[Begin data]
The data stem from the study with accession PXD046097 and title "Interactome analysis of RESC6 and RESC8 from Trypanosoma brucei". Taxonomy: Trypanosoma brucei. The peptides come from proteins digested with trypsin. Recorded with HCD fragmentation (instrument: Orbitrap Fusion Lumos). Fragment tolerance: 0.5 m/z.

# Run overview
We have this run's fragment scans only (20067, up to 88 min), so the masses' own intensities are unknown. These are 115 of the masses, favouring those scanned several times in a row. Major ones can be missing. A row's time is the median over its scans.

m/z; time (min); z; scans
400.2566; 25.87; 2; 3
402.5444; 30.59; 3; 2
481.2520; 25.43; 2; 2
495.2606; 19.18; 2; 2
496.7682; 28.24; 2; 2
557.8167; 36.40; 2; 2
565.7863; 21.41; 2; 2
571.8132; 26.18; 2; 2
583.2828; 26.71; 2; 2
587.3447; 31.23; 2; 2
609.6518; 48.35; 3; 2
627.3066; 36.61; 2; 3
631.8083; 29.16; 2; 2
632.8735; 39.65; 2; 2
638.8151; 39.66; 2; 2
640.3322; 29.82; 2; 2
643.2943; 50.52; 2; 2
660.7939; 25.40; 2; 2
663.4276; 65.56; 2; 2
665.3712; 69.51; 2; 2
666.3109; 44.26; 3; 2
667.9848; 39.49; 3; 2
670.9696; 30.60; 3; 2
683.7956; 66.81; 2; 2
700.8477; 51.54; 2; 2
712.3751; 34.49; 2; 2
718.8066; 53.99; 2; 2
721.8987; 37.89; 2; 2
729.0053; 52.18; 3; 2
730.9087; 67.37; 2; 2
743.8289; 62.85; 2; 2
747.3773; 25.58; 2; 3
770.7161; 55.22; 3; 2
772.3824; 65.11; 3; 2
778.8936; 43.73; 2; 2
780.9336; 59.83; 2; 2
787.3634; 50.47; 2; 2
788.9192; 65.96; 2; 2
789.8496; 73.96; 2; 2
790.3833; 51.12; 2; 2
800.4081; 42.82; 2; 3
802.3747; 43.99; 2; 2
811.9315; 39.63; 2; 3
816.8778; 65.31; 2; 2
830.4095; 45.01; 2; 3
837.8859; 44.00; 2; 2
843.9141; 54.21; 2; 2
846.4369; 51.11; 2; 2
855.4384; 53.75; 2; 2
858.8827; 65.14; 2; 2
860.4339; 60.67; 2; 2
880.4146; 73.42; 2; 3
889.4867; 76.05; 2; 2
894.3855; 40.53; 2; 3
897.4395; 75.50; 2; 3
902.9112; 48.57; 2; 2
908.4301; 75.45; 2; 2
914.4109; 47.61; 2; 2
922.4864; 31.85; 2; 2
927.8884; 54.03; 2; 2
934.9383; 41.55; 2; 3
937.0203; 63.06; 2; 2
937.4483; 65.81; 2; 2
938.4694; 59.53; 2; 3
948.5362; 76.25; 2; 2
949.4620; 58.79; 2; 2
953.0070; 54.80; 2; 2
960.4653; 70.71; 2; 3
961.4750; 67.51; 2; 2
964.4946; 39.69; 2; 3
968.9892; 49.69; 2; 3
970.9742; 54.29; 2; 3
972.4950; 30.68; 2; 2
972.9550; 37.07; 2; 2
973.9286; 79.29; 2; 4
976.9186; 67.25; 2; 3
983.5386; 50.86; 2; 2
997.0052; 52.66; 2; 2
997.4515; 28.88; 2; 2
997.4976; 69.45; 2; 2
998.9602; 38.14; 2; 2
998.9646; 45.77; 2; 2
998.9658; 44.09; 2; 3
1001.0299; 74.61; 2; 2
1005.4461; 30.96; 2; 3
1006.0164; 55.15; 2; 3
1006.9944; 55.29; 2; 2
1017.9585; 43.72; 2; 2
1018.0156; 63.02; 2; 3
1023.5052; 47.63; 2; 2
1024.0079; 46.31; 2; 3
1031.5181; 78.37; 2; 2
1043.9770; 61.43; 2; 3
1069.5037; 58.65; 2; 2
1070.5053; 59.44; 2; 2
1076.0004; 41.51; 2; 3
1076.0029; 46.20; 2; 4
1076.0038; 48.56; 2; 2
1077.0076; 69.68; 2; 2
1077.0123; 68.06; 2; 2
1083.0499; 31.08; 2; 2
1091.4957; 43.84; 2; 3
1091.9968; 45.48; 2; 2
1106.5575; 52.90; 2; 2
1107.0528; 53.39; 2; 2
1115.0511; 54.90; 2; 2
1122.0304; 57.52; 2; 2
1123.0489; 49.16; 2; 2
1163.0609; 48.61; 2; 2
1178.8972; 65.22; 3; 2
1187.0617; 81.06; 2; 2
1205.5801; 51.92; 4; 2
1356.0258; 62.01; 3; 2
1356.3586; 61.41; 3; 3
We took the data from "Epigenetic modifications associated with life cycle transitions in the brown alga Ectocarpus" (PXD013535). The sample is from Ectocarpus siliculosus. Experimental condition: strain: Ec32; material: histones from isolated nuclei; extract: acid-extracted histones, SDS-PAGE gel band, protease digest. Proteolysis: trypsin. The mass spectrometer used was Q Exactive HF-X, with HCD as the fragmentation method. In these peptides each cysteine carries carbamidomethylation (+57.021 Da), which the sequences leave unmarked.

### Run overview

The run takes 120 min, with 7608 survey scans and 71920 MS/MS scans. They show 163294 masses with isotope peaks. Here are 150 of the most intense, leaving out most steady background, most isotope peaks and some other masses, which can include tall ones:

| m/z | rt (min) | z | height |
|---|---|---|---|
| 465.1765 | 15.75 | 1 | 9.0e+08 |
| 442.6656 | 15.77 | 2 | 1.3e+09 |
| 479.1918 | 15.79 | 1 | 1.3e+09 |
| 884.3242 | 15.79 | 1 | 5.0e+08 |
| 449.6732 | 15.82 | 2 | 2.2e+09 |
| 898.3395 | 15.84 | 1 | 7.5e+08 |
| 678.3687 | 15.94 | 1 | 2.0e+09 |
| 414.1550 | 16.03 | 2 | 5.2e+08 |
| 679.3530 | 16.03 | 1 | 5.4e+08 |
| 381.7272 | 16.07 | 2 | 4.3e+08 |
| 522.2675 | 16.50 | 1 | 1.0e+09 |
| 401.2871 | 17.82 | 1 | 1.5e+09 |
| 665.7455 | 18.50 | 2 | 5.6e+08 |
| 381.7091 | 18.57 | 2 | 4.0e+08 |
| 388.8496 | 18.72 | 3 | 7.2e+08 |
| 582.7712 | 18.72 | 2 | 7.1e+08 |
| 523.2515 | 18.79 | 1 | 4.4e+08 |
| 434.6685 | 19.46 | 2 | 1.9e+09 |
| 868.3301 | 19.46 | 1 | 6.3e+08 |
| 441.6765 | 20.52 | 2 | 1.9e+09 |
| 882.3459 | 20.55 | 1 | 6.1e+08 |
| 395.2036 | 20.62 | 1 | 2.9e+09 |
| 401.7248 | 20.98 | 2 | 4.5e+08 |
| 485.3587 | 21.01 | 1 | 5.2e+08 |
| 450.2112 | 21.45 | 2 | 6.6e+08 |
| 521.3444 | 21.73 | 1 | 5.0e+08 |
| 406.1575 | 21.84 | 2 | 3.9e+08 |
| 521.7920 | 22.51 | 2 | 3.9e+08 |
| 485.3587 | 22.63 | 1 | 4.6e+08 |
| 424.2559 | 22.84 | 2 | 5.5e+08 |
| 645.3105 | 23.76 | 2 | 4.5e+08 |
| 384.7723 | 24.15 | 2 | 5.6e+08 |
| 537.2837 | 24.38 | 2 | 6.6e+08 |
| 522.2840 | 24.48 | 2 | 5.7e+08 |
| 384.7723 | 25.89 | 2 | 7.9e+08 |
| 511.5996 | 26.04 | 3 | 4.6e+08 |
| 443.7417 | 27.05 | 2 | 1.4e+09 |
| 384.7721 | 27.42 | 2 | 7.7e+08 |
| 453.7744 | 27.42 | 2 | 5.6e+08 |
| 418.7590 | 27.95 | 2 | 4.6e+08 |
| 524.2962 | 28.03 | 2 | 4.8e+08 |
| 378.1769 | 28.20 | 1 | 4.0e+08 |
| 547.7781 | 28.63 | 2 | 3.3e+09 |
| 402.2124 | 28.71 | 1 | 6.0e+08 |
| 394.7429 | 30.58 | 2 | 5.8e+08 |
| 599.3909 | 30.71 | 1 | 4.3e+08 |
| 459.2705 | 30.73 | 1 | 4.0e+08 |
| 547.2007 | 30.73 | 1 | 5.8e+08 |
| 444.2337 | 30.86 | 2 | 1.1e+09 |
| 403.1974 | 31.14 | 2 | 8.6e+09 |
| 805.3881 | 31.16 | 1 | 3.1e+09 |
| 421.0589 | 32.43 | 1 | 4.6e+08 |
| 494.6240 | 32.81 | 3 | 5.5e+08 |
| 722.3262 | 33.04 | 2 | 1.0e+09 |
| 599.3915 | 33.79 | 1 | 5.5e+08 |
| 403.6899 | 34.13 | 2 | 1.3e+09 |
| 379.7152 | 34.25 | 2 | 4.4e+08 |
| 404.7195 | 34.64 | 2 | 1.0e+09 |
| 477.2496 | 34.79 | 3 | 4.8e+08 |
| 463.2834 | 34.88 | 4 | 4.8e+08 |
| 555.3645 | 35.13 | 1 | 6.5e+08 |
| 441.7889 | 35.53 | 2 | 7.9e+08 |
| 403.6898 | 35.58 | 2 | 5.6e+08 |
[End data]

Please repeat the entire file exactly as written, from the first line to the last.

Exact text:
The data stem from the study with accession PXD046097 and title "Interactome analysis of RESC6 and RESC8 from Trypanosoma brucei". Taxonomy: Trypanosoma brucei. The peptides come from proteins digested with trypsin. Recorded with HCD fragmentation (instrument: Orbitrap Fusion Lumos). Fragment tolerance: 0.5 m/z.

# Run overview
We have this run's fragment scans only (20067, up to 88 min), so the masses' own intensities are unknown. These are 115 of the masses, favouring those scanned several times in a row. Major ones can be missing. A row's time is the median over its scans.

m/z; time (min); z; scans
400.2566; 25.87; 2; 3
402.5444; 30.59; 3; 2
481.2520; 25.43; 2; 2
495.2606; 19.18; 2; 2
496.7682; 28.24; 2; 2
557.8167; 36.40; 2; 2
565.7863; 21.41; 2; 2
571.8132; 26.18; 2; 2
583.2828; 26.71; 2; 2
587.3447; 31.23; 2; 2
609.6518; 48.35; 3; 2
627.3066; 36.61; 2; 3
631.8083; 29.16; 2; 2
632.8735; 39.65; 2; 2
638.8151; 39.66; 2; 2
640.3322; 29.82; 2; 2
643.2943; 50.52; 2; 2
660.7939; 25.40; 2; 2
663.4276; 65.56; 2; 2
665.3712; 69.51; 2; 2
666.3109; 44.26; 3; 2
667.9848; 39.49; 3; 2
670.9696; 30.60; 3; 2
683.7956; 66.81; 2; 2
700.8477; 51.54; 2; 2
712.3751; 34.49; 2; 2
718.8066; 53.99; 2; 2
721.8987; 37.89; 2; 2
729.0053; 52.18; 3; 2
730.9087; 67.37; 2; 2
743.8289; 62.85; 2; 2
747.3773; 25.58; 2; 3
770.7161; 55.22; 3; 2
772.3824; 65.11; 3; 2
778.8936; 43.73; 2; 2
780.9336; 59.83; 2; 2
787.3634; 50.47; 2; 2
788.9192; 65.96; 2; 2
789.8496; 73.96; 2; 2
790.3833; 51.12; 2; 2
800.4081; 42.82; 2; 3
802.3747; 43.99; 2; 2
811.9315; 39.63; 2; 3
816.8778; 65.31; 2; 2
830.4095; 45.01; 2; 3
837.8859; 44.00; 2; 2
843.9141; 54.21; 2; 2
846.4369; 51.11; 2; 2
855.4384; 53.75; 2; 2
858.8827; 65.14; 2; 2
860.4339; 60.67; 2; 2
880.4146; 73.42; 2; 3
889.4867; 76.05; 2; 2
894.3855; 40.53; 2; 3
897.4395; 75.50; 2; 3
902.9112; 48.57; 2; 2
908.4301; 75.45; 2; 2
914.4109; 47.61; 2; 2
922.4864; 31.85; 2; 2
927.8884; 54.03; 2; 2
934.9383; 41.55; 2; 3
937.0203; 63.06; 2; 2
937.4483; 65.81; 2; 2
938.4694; 59.53; 2; 3
948.5362; 76.25; 2; 2
949.4620; 58.79; 2; 2
953.0070; 54.80; 2; 2
960.4653; 70.71; 2; 3
961.4750; 67.51; 2; 2
964.4946; 39.69; 2; 3
968.9892; 49.69; 2; 3
970.9742; 54.29; 2; 3
972.4950; 30.68; 2; 2
972.9550; 37.07; 2; 2
973.9286; 79.29; 2; 4
976.9186; 67.25; 2; 3
983.5386; 50.86; 2; 2
997.0052; 52.66; 2; 2
997.4515; 28.88; 2; 2
997.4976; 69.45; 2; 2
998.9602; 38.14; 2; 2
998.9646; 45.77; 2; 2
998.9658; 44.09; 2; 3
1001.0299; 74.61; 2; 2
1005.4461; 30.96; 2; 3
1006.0164; 55.15; 2; 3
1006.9944; 55.29; 2; 2
1017.9585; 43.72; 2; 2
1018.0156; 63.02; 2; 3
1023.5052; 47.63; 2; 2
1024.0079; 46.31; 2; 3
1031.5181; 78.37; 2; 2
1043.9770; 61.43; 2; 3
1069.5037; 58.65; 2; 2
1070.5053; 59.44; 2; 2
1076.0004; 41.51; 2; 3
1076.0029; 46.20; 2; 4
1076.0038; 48.56; 2; 2
1077.0076; 69.68; 2; 2
1077.0123; 68.06; 2; 2
1083.0499; 31.08; 2; 2
1091.4957; 43.84; 2; 3
1091.9968; 45.48; 2; 2
1106.5575; 52.90; 2; 2
1107.0528; 53.39; 2; 2
1115.0511; 54.90; 2; 2
1122.0304; 57.52; 2; 2
1123.0489; 49.16; 2; 2
1163.0609; 48.61; 2; 2
1178.8972; 65.22; 3; 2
1187.0617; 81.06; 2; 2
1205.5801; 51.92; 4; 2
1356.0258; 62.01; 3; 2
1356.3586; 61.41; 3; 3
We took the data from "Epigenetic modifications associated with life cycle transitions in the brown alga Ectocarpus" (PXD013535). The sample is from Ectocarpus siliculosus. Experimental condition: strain: Ec32; material: histones from isolated nuclei; extract: acid-extracted histones, SDS-PAGE gel band, protease digest. Proteolysis: trypsin. The mass spectrometer used was Q Exactive HF-X, with HCD as the fragmentation method. In these peptides each cysteine carries carbamidomethylation (+57.021 Da), which the sequences leave unmarked.

### Run overview

The run takes 120 min, with 7608 survey scans and 71920 MS/MS scans. They show 163294 masses with isotope peaks. Here are 150 of the most intense, leaving out most steady background, most isotope peaks and some other masses, which can include tall ones:

| m/z | rt (min) | z | height |
|---|---|---|---|
| 465.1765 | 15.75 | 1 | 9.0e+08 |
| 442.6656 | 15.77 | 2 | 1.3e+09 |
| 479.1918 | 15.79 | 1 | 1.3e+09 |
| 884.3242 | 15.79 | 1 | 5.0e+08 |
| 449.6732 | 15.82 | 2 | 2.2e+09 |
| 898.3395 | 15.84 | 1 | 7.5e+08 |
| 678.3687 | 15.94 | 1 | 2.0e+09 |
| 414.1550 | 16.03 | 2 | 5.2e+08 |
| 679.3530 | 16.03 | 1 | 5.4e+08 |
| 381.7272 | 16.07 | 2 | 4.3e+08 |
| 522.2675 | 16.50 | 1 | 1.0e+09 |
| 401.2871 | 17.82 | 1 | 1.5e+09 |
| 665.7455 | 18.50 | 2 | 5.6e+08 |
| 381.7091 | 18.57 | 2 | 4.0e+08 |
| 388.8496 | 18.72 | 3 | 7.2e+08 |
| 582.7712 | 18.72 | 2 | 7.1e+08 |
| 523.2515 | 18.79 | 1 | 4.4e+08 |
| 434.6685 | 19.46 | 2 | 1.9e+09 |
| 868.3301 | 19.46 | 1 | 6.3e+08 |
| 441.6765 | 20.52 | 2 | 1.9e+09 |
| 882.3459 | 20.55 | 1 | 6.1e+08 |
| 395.2036 | 20.62 | 1 | 2.9e+09 |
| 401.7248 | 20.98 | 2 | 4.5e+08 |
| 485.3587 | 21.01 | 1 | 5.2e+08 |
| 450.2112 | 21.45 | 2 | 6.6e+08 |
| 521.3444 | 21.73 | 1 | 5.0e+08 |
| 406.1575 | 21.84 | 2 | 3.9e+08 |
| 521.7920 | 22.51 | 2 | 3.9e+08 |
| 485.3587 | 22.63 | 1 | 4.6e+08 |
| 424.2559 | 22.84 | 2 | 5.5e+08 |
| 645.3105 | 23.76 | 2 | 4.5e+08 |
| 384.7723 | 24.15 | 2 | 5.6e+08 |
| 537.2837 | 24.38 | 2 | 6.6e+08 |
| 522.2840 | 24.48 | 2 | 5.7e+08 |
| 384.7723 | 25.89 | 2 | 7.9e+08 |
| 511.5996 | 26.04 | 3 | 4.6e+08 |
| 443.7417 | 27.05 | 2 | 1.4e+09 |
| 384.7721 | 27.42 | 2 | 7.7e+08 |
| 453.7744 | 27.42 | 2 | 5.6e+08 |
| 418.7590 | 27.95 | 2 | 4.6e+08 |
| 524.2962 | 28.03 | 2 | 4.8e+08 |
| 378.1769 | 28.20 | 1 | 4.0e+08 |
| 547.7781 | 28.63 | 2 | 3.3e+09 |
| 402.2124 | 28.71 | 1 | 6.0e+08 |
| 394.7429 | 30.58 | 2 | 5.8e+08 |
| 599.3909 | 30.71 | 1 | 4.3e+08 |
| 459.2705 | 30.73 | 1 | 4.0e+08 |
| 547.2007 | 30.73 | 1 | 5.8e+08 |
| 444.2337 | 30.86 | 2 | 1.1e+09 |
| 403.1974 | 31.14 | 2 | 8.6e+09 |
| 805.3881 | 31.16 | 1 | 3.1e+09 |
| 421.0589 | 32.43 | 1 | 4.6e+08 |
| 494.6240 | 32.81 | 3 | 5.5e+08 |
| 722.3262 | 33.04 | 2 | 1.0e+09 |
| 599.3915 | 33.79 | 1 | 5.5e+08 |
| 403.6899 | 34.13 | 2 | 1.3e+09 |
| 379.7152 | 34.25 | 2 | 4.4e+08 |
| 404.7195 | 34.64 | 2 | 1.0e+09 |
| 477.2496 | 34.79 | 3 | 4.8e+08 |
| 463.2834 | 34.88 | 4 | 4.8e+08 |
| 555.3645 | 35.13 | 1 | 6.5e+08 |
| 441.7889 | 35.53 | 2 | 7.9e+08 |
| 403.6898 | 35.58 | 2 | 5.6e+08 |